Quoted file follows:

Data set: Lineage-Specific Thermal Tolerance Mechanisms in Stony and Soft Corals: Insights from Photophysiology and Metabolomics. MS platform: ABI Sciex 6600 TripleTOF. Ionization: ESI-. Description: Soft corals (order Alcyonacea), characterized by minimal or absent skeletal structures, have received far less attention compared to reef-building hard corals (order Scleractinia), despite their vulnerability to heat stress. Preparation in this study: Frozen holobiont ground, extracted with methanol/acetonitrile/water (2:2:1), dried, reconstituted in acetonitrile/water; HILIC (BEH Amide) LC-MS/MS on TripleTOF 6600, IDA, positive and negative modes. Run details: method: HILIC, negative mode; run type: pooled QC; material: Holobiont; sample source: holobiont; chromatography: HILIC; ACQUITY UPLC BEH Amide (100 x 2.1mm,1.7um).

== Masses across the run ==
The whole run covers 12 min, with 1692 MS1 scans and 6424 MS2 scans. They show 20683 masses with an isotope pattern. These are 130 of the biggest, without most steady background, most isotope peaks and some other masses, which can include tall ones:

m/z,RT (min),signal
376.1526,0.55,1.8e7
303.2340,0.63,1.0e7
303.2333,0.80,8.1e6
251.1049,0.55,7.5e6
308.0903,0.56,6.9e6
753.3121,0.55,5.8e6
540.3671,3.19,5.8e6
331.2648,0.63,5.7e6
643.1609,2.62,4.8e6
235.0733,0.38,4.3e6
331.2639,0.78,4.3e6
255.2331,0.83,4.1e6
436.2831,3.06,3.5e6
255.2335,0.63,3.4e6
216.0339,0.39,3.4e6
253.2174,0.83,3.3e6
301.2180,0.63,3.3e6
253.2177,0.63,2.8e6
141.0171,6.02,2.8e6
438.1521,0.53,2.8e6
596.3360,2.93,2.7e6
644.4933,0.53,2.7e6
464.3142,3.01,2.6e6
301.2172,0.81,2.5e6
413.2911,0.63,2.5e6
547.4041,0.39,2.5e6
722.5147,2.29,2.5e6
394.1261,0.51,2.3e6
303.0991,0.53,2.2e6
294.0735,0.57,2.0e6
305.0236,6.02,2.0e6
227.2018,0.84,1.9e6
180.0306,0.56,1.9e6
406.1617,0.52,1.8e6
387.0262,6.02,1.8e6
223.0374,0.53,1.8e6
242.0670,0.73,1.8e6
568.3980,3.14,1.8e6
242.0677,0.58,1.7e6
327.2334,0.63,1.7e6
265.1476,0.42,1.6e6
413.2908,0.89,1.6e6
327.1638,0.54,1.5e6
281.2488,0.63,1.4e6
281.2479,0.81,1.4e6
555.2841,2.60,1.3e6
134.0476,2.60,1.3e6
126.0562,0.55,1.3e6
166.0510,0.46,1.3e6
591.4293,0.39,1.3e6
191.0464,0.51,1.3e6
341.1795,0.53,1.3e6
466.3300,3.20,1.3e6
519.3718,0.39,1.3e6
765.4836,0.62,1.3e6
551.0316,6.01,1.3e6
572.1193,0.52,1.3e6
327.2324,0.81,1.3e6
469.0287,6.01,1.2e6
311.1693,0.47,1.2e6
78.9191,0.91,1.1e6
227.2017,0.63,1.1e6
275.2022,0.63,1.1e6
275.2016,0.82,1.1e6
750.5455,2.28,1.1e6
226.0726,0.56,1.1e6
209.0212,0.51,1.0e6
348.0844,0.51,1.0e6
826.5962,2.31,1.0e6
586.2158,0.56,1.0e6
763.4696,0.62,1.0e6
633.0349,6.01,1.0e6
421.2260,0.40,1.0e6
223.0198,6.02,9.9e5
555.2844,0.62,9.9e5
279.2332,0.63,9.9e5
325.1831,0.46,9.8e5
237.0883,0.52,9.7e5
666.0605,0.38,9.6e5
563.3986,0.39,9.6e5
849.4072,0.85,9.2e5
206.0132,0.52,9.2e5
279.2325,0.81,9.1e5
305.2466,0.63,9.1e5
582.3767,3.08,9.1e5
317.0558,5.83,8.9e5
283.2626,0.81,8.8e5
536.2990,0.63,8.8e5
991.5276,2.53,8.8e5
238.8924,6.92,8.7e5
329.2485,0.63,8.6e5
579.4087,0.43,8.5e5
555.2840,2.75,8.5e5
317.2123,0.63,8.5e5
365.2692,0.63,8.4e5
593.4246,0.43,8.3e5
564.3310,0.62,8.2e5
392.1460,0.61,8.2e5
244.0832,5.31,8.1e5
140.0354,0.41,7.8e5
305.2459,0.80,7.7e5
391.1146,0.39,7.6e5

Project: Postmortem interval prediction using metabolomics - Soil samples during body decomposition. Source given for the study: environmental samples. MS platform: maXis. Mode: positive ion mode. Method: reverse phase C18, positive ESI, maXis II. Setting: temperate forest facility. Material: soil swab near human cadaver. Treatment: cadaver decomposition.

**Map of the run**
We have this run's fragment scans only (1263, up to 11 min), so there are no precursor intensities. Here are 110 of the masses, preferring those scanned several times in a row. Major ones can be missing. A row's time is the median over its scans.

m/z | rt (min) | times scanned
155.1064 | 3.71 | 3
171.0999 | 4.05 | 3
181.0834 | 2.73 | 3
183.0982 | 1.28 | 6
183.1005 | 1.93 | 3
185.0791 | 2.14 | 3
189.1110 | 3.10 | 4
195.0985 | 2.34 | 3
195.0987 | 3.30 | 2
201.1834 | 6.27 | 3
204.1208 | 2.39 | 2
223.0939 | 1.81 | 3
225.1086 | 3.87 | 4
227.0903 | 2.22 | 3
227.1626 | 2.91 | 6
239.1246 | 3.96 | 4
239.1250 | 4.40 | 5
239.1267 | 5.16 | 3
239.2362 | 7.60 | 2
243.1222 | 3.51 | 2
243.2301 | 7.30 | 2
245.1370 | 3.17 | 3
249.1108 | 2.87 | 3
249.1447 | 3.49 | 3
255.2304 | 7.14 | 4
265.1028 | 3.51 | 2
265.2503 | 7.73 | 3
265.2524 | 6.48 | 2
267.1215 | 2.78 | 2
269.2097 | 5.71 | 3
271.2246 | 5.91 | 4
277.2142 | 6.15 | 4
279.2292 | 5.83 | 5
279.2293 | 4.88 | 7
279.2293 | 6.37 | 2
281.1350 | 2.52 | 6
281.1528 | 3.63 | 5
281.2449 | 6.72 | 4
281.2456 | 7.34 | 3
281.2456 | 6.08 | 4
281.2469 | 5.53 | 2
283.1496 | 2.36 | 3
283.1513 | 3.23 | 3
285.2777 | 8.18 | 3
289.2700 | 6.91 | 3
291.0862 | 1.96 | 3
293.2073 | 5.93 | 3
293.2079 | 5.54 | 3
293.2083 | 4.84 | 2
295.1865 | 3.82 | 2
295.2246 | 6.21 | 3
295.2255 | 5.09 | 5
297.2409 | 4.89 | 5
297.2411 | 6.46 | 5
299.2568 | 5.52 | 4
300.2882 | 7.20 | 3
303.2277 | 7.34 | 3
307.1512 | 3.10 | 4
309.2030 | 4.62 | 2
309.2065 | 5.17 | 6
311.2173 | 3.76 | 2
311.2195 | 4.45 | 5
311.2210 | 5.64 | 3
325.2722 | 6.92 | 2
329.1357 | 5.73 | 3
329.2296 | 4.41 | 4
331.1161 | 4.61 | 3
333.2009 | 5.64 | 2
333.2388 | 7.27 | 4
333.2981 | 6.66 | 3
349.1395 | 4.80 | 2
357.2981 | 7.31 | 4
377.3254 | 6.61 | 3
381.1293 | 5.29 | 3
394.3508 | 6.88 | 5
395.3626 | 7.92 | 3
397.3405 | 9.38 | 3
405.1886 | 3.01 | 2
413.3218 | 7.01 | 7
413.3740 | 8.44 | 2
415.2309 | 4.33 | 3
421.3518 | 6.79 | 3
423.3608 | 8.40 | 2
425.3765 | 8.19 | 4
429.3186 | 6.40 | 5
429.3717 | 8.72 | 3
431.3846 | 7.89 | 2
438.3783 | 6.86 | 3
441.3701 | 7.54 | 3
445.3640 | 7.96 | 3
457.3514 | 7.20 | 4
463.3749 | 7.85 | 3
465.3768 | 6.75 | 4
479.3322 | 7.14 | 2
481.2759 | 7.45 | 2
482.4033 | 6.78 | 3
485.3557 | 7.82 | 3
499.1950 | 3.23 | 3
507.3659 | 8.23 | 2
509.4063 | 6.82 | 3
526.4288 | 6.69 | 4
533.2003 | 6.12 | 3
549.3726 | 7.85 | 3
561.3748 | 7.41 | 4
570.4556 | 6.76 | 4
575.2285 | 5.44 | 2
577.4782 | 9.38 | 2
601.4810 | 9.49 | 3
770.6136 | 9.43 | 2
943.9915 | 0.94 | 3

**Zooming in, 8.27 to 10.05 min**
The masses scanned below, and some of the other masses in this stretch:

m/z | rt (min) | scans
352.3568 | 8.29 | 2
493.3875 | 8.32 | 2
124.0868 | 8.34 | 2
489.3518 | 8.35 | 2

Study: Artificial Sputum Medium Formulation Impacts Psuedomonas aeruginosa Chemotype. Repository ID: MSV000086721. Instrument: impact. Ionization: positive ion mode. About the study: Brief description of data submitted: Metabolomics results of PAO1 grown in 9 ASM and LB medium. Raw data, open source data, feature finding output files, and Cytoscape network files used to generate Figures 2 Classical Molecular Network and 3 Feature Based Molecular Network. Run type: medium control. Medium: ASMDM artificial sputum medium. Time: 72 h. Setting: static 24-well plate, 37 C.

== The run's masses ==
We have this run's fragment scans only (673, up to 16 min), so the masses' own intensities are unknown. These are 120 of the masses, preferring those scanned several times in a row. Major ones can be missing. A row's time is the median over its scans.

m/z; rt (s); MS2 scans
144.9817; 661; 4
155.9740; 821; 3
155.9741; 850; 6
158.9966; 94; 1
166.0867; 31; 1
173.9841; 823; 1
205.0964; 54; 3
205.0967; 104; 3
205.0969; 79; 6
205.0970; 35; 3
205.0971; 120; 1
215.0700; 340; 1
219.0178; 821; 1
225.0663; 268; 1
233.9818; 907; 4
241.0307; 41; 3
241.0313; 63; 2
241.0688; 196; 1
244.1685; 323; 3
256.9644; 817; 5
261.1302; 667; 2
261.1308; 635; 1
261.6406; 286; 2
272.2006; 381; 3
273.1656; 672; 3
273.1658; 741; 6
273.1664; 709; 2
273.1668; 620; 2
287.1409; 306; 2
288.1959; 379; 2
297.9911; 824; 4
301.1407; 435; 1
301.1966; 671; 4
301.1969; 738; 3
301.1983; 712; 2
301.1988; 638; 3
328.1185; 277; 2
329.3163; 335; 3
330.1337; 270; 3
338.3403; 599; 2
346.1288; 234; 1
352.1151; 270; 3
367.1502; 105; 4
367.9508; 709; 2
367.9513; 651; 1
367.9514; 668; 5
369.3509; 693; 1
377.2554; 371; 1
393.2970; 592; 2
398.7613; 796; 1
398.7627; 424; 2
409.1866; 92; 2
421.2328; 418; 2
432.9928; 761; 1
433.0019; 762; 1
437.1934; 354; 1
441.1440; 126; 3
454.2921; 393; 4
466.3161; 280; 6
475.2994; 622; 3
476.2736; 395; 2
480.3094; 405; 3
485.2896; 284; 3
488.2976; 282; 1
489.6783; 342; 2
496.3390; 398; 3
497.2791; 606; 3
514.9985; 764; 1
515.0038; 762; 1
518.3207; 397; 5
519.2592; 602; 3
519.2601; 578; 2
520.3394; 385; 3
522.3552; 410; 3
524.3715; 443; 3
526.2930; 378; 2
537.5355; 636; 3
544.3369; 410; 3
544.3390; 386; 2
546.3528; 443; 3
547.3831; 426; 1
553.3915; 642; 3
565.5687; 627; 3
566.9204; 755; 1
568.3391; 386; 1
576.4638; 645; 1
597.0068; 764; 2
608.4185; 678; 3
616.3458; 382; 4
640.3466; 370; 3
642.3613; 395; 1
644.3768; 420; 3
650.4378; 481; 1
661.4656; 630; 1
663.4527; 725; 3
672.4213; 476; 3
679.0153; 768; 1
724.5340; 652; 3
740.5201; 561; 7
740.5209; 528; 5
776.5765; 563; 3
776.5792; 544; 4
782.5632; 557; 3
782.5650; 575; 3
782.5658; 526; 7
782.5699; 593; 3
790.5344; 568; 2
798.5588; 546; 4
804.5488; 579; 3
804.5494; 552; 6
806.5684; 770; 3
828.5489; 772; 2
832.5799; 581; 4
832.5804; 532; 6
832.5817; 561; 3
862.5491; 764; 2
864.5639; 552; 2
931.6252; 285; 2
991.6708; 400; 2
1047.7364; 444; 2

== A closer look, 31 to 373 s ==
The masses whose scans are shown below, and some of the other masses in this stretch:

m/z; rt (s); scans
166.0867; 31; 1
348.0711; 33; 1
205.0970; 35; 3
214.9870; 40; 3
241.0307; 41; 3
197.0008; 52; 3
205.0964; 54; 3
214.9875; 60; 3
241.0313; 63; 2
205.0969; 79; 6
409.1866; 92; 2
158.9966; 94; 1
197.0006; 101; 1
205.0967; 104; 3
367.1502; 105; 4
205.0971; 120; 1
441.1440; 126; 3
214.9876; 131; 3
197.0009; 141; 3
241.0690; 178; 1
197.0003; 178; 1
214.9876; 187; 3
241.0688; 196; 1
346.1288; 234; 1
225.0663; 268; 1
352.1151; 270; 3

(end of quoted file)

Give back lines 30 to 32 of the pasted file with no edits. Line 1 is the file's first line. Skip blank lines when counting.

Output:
547.4041,0.39,2.5e6
722.5147,2.29,2.5e6
394.1261,0.51,2.3e6